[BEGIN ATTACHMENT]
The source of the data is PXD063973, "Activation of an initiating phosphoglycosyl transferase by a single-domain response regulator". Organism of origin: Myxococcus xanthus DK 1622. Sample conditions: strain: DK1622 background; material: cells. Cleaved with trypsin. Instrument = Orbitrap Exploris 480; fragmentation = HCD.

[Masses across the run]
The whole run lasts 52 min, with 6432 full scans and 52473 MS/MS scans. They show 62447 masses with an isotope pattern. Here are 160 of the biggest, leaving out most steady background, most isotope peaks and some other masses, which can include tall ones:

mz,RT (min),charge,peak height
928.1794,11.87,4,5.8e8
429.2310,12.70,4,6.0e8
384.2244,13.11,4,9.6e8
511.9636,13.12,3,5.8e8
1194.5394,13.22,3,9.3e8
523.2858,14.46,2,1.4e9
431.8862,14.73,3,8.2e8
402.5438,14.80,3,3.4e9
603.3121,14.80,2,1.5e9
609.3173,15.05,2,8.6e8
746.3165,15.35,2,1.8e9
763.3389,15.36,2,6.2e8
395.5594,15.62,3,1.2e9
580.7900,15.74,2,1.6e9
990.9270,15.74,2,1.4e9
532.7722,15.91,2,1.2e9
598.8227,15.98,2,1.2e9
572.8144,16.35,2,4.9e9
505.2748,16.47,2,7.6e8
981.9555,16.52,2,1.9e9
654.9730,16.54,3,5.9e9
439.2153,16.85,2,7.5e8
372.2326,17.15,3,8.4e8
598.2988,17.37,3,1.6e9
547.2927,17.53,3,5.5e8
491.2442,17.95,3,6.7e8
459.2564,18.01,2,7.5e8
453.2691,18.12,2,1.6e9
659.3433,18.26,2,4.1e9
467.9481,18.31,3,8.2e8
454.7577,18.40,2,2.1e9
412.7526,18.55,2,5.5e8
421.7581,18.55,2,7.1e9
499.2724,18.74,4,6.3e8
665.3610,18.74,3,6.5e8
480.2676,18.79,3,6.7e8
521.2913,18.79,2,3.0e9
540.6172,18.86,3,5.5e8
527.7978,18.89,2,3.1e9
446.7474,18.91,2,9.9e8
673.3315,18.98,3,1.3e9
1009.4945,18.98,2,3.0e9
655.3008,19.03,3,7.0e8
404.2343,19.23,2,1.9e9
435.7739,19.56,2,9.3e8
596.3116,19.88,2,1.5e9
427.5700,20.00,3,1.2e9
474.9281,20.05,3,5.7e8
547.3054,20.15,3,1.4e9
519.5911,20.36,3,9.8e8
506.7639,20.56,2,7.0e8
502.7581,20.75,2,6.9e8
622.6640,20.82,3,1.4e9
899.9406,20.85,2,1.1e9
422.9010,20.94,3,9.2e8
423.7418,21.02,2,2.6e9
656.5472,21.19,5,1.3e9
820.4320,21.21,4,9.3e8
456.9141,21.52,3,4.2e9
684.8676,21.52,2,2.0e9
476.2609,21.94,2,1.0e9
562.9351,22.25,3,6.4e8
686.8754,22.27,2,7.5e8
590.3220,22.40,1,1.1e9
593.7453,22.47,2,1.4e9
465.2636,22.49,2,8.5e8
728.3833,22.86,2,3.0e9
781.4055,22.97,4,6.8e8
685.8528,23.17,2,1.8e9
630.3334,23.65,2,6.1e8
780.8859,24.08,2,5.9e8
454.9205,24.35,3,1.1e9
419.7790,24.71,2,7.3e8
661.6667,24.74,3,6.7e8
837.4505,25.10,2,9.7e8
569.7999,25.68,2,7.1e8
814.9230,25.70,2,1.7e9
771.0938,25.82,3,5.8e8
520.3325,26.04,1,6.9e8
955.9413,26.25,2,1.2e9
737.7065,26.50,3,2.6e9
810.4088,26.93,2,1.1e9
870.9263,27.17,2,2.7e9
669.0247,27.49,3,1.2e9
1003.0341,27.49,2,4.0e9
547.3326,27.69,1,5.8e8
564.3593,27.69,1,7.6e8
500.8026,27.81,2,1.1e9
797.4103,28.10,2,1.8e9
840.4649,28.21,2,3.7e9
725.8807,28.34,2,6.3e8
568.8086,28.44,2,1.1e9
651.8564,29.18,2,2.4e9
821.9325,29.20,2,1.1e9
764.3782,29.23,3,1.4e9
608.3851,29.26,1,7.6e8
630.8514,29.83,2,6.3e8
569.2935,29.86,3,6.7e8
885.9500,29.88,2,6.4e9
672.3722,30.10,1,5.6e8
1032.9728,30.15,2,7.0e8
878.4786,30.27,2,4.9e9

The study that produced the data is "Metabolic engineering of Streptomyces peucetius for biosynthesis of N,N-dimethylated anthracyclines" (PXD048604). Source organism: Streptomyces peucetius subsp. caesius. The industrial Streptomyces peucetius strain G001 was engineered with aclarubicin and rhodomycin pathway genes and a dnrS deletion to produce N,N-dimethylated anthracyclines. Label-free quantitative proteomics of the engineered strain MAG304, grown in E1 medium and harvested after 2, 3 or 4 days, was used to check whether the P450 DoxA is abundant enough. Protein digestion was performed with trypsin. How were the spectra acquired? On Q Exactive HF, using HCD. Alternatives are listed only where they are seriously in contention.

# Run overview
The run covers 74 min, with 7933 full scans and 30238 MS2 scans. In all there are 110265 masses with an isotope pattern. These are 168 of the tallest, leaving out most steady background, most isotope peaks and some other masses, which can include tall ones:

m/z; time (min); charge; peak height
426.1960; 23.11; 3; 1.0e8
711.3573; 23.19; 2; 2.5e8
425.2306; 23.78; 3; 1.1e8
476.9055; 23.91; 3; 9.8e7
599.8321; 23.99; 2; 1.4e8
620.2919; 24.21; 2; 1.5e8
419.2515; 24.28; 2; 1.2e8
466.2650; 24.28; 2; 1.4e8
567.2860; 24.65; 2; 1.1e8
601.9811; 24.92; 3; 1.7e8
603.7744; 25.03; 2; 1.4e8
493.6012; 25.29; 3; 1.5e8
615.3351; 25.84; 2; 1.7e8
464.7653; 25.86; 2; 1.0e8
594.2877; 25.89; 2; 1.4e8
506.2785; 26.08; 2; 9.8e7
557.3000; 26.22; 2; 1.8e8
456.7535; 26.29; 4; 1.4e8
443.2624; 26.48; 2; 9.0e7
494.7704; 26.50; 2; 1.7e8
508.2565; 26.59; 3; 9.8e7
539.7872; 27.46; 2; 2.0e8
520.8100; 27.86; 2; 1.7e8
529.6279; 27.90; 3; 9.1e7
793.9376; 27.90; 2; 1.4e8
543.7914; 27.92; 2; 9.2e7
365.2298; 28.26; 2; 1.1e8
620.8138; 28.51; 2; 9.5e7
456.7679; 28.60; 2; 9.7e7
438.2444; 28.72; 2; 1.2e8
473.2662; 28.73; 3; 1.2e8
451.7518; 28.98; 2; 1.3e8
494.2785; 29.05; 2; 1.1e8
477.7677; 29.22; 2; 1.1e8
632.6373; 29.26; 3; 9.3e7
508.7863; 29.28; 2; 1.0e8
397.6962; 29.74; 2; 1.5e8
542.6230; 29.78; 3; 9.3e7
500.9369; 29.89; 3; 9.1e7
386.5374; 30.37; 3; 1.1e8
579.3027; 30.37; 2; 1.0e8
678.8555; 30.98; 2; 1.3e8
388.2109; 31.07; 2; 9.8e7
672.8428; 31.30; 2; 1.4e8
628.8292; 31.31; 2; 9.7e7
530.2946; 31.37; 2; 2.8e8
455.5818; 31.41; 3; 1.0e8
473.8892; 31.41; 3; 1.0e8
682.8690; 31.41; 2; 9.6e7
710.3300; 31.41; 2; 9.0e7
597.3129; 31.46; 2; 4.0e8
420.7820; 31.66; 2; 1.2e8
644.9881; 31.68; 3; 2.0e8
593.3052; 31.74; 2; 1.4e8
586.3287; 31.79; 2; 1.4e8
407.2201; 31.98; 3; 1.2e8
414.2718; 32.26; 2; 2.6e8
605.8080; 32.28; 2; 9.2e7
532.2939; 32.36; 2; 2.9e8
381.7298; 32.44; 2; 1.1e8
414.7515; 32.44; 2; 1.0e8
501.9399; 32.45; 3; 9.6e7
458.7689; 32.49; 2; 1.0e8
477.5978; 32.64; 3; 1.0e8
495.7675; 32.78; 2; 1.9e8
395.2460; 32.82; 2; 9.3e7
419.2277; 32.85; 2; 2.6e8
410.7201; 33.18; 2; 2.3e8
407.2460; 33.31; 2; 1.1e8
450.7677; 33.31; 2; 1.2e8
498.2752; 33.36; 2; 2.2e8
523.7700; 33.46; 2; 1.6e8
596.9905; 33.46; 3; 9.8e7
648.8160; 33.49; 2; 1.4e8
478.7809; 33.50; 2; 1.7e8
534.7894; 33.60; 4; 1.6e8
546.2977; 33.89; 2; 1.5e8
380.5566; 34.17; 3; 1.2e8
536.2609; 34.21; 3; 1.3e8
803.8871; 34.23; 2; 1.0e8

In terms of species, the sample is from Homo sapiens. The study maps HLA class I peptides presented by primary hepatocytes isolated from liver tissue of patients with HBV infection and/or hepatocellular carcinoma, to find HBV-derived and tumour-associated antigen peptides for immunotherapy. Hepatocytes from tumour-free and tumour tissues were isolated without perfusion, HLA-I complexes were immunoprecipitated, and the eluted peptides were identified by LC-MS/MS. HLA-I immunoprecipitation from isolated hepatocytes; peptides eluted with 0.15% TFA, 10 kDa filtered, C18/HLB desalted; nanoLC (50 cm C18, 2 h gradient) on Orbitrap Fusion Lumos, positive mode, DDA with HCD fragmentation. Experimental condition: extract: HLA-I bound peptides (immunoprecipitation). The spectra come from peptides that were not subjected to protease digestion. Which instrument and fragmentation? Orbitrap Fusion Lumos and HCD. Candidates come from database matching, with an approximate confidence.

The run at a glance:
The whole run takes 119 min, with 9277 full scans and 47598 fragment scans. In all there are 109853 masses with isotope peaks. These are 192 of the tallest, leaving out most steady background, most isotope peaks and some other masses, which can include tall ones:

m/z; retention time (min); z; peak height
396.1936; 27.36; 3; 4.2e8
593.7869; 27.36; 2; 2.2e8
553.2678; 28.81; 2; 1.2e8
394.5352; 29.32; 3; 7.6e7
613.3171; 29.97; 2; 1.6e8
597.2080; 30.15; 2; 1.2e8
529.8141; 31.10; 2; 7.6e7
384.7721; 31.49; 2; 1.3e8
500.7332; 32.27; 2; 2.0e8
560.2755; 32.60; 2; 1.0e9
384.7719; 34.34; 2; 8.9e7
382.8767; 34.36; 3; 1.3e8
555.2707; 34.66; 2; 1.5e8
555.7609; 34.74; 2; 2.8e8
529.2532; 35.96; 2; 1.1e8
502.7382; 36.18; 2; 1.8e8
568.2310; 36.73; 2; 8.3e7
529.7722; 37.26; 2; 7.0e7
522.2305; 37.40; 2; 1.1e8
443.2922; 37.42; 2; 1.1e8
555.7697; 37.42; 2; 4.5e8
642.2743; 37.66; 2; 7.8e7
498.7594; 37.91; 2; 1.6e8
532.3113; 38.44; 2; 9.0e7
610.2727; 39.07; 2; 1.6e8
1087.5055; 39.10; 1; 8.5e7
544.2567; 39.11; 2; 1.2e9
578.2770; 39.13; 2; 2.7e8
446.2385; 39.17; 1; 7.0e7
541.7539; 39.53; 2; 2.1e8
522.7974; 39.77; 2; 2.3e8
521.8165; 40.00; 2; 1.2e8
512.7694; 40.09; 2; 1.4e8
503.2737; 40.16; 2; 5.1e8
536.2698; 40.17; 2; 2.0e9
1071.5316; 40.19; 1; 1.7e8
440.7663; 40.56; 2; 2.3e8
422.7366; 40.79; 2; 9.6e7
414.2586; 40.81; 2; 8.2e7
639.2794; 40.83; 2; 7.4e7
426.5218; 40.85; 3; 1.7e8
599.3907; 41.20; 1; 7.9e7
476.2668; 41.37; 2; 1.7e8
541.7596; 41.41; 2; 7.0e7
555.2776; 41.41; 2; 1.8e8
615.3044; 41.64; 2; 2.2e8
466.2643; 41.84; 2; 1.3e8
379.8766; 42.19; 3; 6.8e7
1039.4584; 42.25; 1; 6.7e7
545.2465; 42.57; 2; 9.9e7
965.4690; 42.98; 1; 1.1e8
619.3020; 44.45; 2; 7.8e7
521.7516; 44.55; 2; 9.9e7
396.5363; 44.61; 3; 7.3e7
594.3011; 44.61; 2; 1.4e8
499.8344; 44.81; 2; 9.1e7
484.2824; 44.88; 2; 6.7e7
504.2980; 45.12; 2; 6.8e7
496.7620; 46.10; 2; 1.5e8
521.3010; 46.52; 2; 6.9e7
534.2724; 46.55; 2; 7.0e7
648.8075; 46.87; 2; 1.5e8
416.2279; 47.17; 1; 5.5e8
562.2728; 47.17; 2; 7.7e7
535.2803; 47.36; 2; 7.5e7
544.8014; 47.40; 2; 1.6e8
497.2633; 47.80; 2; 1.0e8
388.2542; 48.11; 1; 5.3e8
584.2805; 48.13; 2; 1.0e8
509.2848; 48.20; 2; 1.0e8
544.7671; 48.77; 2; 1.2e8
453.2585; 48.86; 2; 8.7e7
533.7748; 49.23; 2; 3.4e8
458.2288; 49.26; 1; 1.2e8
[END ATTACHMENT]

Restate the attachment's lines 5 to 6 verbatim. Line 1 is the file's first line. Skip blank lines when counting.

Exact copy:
928.1794,11.87,4,5.8e8
429.2310,12.70,4,6.0e8